At least 107 people have been killed and more than 200 wounded after a wave of bomb and gun attacks across Iraq.
It is the bloodiest day of the year in the country.
The violence in 13 Iraqi cities and towns including Baghdad, Taji and Kirkuk appears to have been coordinated as the attacks all took place within a few hours of each other.
They were aimed mostly at security forces and government officials.
As yet no one has claimed responsibility for the attacks
One of the worst attacks took place in the Sunni town of Taji, about 20 kilometers (12 miles) north of the capital.
Six explosions, including a car bomb, went off near a housing complex. A seventh blast there caused carnage among police who had arrived at the scene.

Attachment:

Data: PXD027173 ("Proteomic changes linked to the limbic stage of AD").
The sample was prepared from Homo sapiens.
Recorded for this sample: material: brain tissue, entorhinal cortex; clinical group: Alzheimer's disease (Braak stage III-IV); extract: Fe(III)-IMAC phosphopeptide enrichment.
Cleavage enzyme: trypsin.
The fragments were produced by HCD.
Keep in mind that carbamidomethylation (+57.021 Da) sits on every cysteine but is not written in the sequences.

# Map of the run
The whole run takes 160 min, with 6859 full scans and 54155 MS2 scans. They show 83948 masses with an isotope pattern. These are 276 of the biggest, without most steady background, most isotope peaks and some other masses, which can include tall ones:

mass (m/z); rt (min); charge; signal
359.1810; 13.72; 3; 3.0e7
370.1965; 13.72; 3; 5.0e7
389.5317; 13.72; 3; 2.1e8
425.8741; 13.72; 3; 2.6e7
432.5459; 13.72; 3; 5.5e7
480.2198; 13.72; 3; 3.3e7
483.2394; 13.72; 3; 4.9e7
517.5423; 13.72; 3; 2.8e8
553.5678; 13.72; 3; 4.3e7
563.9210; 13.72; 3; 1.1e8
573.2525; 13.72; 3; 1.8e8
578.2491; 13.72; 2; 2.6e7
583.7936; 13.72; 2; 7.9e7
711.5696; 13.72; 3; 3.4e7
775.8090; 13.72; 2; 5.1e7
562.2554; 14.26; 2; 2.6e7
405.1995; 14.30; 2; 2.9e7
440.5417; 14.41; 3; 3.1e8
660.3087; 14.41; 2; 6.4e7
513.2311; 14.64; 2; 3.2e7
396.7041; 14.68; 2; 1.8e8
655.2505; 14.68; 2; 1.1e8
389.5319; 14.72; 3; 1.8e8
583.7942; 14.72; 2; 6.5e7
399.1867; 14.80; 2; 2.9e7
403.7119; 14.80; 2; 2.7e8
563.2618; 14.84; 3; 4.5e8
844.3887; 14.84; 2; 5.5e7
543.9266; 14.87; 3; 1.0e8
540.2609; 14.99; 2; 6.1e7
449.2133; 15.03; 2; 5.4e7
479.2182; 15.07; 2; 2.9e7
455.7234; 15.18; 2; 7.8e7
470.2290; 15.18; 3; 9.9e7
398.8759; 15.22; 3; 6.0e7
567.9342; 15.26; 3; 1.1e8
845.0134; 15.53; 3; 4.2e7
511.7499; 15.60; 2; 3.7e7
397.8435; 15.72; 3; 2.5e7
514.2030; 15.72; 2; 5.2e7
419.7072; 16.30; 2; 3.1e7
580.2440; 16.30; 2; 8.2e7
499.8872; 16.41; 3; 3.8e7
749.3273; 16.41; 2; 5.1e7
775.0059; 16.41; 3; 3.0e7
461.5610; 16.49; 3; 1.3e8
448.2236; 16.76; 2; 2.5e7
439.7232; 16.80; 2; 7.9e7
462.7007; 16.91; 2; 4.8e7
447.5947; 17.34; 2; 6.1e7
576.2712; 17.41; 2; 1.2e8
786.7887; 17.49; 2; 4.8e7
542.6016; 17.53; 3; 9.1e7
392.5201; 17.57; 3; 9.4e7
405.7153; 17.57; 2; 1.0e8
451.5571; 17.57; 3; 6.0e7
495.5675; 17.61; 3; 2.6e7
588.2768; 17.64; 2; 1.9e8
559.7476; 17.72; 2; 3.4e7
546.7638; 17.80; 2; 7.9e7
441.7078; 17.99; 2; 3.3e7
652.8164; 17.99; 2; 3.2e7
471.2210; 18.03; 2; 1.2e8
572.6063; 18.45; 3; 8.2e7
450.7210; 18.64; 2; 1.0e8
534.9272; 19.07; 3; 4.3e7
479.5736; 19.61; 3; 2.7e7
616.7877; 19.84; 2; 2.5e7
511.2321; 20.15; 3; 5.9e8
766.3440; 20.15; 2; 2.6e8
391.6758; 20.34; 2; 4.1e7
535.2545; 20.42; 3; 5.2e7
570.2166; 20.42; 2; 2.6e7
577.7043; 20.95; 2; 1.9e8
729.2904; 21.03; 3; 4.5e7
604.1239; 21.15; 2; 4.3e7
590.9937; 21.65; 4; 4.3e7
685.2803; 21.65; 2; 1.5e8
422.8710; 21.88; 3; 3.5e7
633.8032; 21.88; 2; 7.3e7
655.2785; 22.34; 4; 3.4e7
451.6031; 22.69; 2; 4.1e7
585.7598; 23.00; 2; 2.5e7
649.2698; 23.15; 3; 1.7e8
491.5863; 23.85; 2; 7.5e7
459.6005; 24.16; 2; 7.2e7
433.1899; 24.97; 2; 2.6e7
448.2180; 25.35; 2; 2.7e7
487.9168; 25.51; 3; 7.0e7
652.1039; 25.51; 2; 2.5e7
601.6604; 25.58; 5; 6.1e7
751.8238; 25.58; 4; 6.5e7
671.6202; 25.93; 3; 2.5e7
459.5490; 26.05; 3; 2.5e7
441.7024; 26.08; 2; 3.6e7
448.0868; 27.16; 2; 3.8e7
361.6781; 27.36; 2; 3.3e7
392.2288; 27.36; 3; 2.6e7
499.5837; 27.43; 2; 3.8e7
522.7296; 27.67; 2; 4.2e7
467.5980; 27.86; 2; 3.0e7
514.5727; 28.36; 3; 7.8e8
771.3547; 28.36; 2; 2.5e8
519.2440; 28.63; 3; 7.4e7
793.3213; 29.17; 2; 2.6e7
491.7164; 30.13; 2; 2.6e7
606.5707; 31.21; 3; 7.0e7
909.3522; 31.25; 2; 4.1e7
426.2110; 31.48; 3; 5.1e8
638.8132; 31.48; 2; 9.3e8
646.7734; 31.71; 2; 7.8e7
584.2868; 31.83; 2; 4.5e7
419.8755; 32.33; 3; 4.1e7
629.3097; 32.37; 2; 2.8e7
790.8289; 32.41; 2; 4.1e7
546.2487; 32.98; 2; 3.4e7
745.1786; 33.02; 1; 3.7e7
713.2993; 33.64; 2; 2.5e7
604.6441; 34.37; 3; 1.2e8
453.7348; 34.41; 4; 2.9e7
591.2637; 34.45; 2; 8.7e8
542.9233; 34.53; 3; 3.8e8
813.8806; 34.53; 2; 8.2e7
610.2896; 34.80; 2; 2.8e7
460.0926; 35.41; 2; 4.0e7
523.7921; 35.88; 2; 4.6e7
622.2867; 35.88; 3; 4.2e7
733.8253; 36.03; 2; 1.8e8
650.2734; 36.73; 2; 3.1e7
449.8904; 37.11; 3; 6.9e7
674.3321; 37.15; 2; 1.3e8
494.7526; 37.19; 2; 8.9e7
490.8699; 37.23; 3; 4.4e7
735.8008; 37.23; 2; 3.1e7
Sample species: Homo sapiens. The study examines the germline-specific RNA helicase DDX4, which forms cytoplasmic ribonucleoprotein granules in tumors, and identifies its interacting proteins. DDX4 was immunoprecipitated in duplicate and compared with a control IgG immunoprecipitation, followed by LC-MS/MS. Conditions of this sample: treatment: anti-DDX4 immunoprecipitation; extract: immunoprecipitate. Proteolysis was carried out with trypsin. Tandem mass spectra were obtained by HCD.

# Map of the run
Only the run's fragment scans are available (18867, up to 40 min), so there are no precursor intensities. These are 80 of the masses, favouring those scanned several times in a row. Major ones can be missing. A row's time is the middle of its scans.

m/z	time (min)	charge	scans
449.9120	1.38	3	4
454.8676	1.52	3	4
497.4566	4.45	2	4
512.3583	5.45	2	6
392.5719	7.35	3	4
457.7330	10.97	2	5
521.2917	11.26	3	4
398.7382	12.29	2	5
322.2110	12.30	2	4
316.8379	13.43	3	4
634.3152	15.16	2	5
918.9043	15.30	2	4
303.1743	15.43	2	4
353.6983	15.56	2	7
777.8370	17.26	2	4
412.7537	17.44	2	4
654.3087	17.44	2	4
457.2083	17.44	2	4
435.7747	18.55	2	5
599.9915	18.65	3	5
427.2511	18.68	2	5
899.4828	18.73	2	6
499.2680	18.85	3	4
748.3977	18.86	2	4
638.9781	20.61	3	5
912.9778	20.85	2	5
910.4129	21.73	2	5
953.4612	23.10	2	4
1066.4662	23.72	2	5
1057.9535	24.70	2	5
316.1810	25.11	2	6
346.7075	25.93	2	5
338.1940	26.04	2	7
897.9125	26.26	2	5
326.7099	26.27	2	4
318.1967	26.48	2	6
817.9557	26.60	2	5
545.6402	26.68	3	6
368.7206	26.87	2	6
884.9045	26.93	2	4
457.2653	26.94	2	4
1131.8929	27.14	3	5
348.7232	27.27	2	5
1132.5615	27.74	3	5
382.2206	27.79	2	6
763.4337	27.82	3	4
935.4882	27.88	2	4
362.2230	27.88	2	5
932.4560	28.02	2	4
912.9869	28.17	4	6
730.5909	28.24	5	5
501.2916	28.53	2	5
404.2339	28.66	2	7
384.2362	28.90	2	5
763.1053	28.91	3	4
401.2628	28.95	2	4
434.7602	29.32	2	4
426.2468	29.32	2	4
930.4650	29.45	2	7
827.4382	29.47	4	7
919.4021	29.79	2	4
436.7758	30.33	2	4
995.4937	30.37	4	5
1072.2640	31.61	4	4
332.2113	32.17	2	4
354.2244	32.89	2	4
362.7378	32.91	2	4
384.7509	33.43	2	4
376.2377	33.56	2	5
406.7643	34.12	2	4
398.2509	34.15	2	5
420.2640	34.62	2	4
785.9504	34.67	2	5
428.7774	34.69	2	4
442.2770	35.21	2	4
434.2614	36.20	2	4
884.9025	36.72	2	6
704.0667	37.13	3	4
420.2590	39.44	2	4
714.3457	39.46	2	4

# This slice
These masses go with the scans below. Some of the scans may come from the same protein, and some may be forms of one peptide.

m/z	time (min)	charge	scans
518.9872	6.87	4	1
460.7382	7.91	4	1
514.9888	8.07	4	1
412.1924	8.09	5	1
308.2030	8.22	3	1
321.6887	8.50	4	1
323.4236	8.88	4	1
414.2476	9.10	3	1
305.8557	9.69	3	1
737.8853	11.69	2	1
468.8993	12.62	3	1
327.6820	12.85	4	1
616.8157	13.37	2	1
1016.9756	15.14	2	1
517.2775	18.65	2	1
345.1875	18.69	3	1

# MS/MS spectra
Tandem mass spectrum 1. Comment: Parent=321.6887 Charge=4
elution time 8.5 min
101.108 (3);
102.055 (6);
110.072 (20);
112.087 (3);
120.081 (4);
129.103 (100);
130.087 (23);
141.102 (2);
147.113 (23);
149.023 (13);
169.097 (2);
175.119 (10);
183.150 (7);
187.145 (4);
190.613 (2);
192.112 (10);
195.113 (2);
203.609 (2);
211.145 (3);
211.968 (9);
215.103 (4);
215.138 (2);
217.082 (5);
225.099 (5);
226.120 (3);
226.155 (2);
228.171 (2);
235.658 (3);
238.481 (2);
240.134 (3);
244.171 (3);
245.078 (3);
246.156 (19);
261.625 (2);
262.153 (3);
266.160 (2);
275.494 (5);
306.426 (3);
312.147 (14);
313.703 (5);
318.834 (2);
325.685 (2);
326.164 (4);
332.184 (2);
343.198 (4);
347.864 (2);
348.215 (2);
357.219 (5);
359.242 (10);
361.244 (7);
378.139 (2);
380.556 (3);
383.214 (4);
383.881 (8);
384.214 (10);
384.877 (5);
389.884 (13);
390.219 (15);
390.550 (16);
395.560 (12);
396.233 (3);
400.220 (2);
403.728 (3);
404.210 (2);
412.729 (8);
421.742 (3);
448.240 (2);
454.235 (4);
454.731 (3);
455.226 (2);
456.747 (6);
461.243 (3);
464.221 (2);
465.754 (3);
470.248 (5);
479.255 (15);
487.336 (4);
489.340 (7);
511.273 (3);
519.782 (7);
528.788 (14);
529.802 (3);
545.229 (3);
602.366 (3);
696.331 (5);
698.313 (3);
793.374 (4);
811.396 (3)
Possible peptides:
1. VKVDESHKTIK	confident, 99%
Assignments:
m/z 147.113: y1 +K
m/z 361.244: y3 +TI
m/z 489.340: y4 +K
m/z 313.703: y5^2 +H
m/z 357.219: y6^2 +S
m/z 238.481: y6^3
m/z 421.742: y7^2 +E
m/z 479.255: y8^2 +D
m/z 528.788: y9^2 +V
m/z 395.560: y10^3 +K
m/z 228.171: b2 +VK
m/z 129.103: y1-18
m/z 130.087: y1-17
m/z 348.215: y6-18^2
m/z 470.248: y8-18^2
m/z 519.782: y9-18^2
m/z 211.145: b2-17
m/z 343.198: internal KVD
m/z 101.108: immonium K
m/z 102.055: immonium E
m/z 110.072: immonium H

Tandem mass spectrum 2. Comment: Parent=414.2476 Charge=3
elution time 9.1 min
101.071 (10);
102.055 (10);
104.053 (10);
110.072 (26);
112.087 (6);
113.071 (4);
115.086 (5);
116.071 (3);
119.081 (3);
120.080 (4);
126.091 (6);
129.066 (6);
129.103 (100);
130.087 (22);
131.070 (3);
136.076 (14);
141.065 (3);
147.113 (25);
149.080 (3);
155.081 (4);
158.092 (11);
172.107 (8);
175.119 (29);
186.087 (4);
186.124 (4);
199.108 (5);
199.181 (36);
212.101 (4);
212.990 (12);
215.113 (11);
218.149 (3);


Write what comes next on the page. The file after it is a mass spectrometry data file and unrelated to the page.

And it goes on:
In total, 32 people were killed, including 14 police, and 48 wounded, 10 of them police, according to Reuters.
Two car bombs struck near a government building in Sadr City, Baghdad, and in the mainly Shi'ite area of Hussainiya on the outskirts of the capital, killing a total of 11 people and wounding 73, police said.
In the northern city of Kirkuk, five car bombs killed six people and wounded 17.
At least 16 soldiers killed by gunmen in north of the country, according to police and army sources.
Army Captain Yasir Abdullah told Reuters that the gunmen used machine guns and hand grenades in the attack on a military post near Dhuluiya, 70 km (45 miles) north of Baghdad.
There were also attacks in the province of Diyala, and the town of Mahmudiya, south of Baghdad.
On Sunday, car bombs in two towns south of Baghdad and in the Iraqi city of Najaf killed at least 20 people and wounded 80.
In June, at least 237 people were killed and 603 wounded in attacks, making it one of the bloodiest months since US troops withdrew in December.